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Social Impact Statement (Ref: p1201)

Environmental Impact Statements were unknown thirty years ago. Now nobody thinks such a thing is in any way unusual. Do the same with a Social Impact Statment. Use SISs among other things to help prevent corporations from being able to misbehave in the first place, without having to involve the creation of international bodies to crack the whip. International bodies, for all the reasons I go into elsewhere, are bodies which themselves are vulnerable to 'corruption'. The SIS also allows local 'flavouring' of what people would like to allow or disallow, using local knowledge to judge, for example, the ethos of a company, by local standards not those of another country or someone in a city not a rural area. This is following the principle of keeping power at the lowest level possible.

The purpose of the Social Impact Statement is to provide a means to measure the true effects of something like a company closing a plant or office, opening a big installation or changing from day to 24 hour working. It is really an extension of the environmental impact statement as the environment is everything not just flora, fauna and landscape. The SIS needs to take into account the views of all affected and all the impacts. Both the main parties to the SIS must be expected to counter the views of the other whenever appropriate in order to balance out bias. The SIS should be constructed from four parts :

  1. The contribution from the party putting forward a plan. This must be the plan in detail, its justification and a statement of its impacts
  2. The contribution from the local authority's SIS body giving its assessment of the impacts
  3. The contribution from the People, in other words, anybody's comments
  4. The judgement on the proposal's merits from an outside agency experienced in these enquiries

All four parts of this enquiry will be combined into one document which must remain as one entity, permanently. It must be present in its entirety, permanently, on the Web.

(Ref: p1202)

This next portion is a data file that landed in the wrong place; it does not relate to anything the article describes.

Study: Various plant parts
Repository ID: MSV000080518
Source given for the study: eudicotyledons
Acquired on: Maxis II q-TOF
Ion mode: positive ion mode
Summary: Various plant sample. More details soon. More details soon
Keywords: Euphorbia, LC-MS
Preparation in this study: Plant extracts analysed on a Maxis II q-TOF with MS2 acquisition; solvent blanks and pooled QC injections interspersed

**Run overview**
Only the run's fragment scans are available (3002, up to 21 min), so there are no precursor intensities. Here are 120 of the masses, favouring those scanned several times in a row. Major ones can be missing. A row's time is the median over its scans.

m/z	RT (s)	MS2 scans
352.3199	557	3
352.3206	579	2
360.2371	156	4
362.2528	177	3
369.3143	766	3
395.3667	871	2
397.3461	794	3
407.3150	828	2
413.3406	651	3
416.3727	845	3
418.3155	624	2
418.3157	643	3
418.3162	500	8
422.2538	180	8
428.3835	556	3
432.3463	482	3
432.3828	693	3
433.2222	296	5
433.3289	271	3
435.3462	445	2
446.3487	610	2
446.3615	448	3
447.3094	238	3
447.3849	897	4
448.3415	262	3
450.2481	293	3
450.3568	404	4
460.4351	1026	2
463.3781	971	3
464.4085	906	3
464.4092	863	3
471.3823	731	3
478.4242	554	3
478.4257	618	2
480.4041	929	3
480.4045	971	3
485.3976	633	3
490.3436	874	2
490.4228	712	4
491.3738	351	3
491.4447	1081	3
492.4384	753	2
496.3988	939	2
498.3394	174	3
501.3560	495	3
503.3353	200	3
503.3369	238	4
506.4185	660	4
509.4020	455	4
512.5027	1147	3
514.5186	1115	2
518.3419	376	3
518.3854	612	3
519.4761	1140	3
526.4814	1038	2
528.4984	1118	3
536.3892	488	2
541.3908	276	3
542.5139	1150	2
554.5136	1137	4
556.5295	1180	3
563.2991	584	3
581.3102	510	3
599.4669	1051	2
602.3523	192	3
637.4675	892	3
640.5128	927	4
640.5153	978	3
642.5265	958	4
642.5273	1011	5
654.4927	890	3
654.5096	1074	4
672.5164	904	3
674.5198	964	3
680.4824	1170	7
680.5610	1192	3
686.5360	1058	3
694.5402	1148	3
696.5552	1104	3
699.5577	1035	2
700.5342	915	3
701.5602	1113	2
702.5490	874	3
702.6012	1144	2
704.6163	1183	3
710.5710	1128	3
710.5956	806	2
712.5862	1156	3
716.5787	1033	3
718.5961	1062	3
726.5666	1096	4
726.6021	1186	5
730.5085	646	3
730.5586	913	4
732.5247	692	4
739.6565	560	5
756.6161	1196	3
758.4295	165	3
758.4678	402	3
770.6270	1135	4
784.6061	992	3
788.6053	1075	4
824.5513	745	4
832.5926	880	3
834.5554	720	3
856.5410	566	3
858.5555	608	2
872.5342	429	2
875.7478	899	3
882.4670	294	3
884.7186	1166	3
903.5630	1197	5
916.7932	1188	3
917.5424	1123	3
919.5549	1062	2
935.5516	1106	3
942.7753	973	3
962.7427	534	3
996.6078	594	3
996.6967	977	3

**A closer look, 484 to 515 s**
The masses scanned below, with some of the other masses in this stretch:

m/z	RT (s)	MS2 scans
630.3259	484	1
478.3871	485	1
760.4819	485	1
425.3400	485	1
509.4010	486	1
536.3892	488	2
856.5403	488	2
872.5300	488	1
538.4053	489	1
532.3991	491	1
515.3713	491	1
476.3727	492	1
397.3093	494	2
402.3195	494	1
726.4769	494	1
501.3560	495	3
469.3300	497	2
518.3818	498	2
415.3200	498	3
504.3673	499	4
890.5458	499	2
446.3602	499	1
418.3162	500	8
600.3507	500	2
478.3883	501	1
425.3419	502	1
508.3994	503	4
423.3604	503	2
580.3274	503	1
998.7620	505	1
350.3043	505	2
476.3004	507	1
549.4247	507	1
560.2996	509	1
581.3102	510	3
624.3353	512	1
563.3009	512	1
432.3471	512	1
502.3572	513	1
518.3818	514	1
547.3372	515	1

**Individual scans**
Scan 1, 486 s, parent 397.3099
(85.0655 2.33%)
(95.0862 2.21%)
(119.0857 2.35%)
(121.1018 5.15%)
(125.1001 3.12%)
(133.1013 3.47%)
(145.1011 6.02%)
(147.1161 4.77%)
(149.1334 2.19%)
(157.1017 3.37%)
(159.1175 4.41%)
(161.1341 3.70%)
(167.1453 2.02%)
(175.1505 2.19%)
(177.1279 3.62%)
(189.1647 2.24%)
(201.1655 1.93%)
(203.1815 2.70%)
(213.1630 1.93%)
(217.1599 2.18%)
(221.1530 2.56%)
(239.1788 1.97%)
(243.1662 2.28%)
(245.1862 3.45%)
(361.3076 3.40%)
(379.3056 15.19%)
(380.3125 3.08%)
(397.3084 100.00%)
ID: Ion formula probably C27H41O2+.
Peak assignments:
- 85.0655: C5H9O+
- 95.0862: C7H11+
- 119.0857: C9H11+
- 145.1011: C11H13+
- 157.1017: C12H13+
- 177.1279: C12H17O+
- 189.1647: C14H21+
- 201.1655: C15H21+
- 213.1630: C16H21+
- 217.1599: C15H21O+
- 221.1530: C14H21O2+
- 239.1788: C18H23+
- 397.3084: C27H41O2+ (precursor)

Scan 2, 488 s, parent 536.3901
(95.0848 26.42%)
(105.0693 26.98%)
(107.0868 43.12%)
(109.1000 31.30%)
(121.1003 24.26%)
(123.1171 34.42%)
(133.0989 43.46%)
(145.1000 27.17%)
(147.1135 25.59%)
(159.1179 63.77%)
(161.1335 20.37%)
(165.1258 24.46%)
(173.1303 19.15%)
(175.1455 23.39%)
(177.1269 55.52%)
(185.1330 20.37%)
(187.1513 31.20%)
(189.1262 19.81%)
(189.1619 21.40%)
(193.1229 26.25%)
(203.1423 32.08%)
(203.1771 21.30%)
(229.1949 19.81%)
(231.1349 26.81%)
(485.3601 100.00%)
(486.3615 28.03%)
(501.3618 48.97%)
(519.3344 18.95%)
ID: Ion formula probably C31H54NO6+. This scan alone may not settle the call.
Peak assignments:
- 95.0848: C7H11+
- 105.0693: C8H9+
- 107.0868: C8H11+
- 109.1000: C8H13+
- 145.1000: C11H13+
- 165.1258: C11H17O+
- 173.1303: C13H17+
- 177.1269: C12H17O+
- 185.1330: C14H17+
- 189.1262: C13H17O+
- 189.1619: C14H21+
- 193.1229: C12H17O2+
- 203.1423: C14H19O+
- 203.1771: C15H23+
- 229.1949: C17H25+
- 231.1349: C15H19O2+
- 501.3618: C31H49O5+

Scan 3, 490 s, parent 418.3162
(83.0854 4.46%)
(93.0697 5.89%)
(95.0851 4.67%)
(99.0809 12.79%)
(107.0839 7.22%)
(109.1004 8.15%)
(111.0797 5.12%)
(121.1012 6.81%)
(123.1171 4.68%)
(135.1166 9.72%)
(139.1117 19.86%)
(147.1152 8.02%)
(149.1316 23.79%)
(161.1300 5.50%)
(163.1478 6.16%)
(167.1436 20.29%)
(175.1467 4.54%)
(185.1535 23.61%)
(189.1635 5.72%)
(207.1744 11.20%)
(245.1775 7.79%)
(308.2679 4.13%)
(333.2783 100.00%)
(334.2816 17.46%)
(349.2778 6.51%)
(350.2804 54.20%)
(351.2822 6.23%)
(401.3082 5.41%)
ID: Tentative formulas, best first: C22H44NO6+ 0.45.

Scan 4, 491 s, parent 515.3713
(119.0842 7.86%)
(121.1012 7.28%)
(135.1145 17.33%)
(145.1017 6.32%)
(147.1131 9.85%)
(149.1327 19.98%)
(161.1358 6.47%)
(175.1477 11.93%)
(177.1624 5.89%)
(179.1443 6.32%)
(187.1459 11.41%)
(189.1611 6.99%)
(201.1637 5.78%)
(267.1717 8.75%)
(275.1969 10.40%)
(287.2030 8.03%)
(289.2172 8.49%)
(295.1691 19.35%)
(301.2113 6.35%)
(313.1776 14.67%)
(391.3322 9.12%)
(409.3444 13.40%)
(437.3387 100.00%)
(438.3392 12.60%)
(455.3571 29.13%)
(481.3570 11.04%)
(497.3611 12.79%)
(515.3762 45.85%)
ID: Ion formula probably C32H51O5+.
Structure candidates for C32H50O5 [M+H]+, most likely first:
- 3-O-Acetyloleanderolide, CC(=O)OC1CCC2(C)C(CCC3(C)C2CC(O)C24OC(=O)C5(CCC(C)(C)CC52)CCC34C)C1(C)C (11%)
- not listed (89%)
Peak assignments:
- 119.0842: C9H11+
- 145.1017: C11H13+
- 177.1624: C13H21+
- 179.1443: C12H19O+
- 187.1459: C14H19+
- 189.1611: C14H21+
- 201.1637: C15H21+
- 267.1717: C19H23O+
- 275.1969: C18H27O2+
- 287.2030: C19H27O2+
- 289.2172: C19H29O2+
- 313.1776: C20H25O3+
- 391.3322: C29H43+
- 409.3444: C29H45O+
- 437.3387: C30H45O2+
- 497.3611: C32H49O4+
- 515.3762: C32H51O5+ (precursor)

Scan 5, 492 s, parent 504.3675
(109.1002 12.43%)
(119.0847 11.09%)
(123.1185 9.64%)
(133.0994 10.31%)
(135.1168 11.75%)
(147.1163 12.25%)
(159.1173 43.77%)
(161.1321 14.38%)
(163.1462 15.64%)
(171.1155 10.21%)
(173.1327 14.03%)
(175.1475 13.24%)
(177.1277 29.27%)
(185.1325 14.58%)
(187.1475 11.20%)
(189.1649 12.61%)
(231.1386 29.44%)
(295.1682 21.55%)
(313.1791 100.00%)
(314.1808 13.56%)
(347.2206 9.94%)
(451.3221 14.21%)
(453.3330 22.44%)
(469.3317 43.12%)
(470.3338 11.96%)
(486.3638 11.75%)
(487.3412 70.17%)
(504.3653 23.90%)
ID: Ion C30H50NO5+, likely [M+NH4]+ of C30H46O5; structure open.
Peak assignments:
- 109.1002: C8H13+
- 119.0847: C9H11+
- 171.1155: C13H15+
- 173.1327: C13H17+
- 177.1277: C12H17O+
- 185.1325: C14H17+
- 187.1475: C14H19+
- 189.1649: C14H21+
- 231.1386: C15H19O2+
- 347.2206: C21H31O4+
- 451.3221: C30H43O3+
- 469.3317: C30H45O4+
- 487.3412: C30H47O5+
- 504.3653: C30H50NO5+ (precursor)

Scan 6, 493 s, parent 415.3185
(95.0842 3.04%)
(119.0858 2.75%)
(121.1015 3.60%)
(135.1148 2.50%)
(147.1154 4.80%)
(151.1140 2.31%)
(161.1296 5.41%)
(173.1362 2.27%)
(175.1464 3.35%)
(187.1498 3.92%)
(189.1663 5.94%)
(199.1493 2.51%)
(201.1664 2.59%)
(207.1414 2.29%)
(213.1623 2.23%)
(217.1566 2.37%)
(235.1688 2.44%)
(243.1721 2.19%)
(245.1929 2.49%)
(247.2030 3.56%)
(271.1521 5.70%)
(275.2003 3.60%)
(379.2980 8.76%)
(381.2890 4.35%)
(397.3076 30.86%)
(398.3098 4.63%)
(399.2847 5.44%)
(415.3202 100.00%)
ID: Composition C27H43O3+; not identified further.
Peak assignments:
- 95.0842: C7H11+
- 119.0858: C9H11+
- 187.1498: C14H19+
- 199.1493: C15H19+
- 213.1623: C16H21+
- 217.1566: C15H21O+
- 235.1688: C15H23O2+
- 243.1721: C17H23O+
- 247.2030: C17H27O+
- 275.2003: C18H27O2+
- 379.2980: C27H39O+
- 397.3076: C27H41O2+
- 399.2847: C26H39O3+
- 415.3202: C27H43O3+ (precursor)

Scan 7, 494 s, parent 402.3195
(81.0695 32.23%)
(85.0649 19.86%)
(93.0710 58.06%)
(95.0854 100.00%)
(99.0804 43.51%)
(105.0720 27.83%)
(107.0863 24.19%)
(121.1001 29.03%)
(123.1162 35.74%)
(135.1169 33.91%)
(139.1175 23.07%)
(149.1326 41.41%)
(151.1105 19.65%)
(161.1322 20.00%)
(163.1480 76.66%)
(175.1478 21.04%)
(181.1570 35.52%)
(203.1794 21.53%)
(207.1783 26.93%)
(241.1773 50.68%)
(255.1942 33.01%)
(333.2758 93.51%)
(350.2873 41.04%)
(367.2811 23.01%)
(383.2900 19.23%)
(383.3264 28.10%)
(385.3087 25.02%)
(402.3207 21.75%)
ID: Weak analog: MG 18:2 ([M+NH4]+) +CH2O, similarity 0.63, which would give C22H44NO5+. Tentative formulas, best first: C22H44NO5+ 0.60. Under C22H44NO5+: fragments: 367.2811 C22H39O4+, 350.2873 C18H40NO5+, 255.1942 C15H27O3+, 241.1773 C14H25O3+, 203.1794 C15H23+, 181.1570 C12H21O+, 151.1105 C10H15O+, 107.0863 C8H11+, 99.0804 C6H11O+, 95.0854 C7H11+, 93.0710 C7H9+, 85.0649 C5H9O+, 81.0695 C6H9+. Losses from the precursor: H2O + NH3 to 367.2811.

The SIS will address the following issues :

  1. How many people will lose or gain jobs
  2. The distribution of these people's homes
  3. The ages, health, job prospects, wealth, education and mobility of these people
  4. The welfare of all the children of these people
  5. The effects on local schools
  6. The effects on local health facilities
  7. The effects on local infrastructure and local public transport
  8. The effects on local tax revenues
  9. The effects on local housing estates and districts
  10. The effects on local traders and businesses
  11. The effects on the extent of the influence of the proposal, both on employees and customers and others who may be affected
  12. The effects on the natural environment locally
  13. The effects on the natural environment regionally
  14. The effects on the natural environment globally
  15. The effects on the regional community
  16. The effects on the regional economy

In the event that a company or plant or installation is moving into an area from somewhere else, anywhere in the world, the SIS will be compiled. The SIS is about the effect of change on People not just our people and if 'we' are to gain something then we must measure whether and how much 'other people' are going to lose. Part of the purpose of the SIS is to make it plain that economies of scale for enterprises have costs as well as benefits and these costs are usually paid by the People not the enterprise. If this was not the case then why is the enterprise making these changes in the first place?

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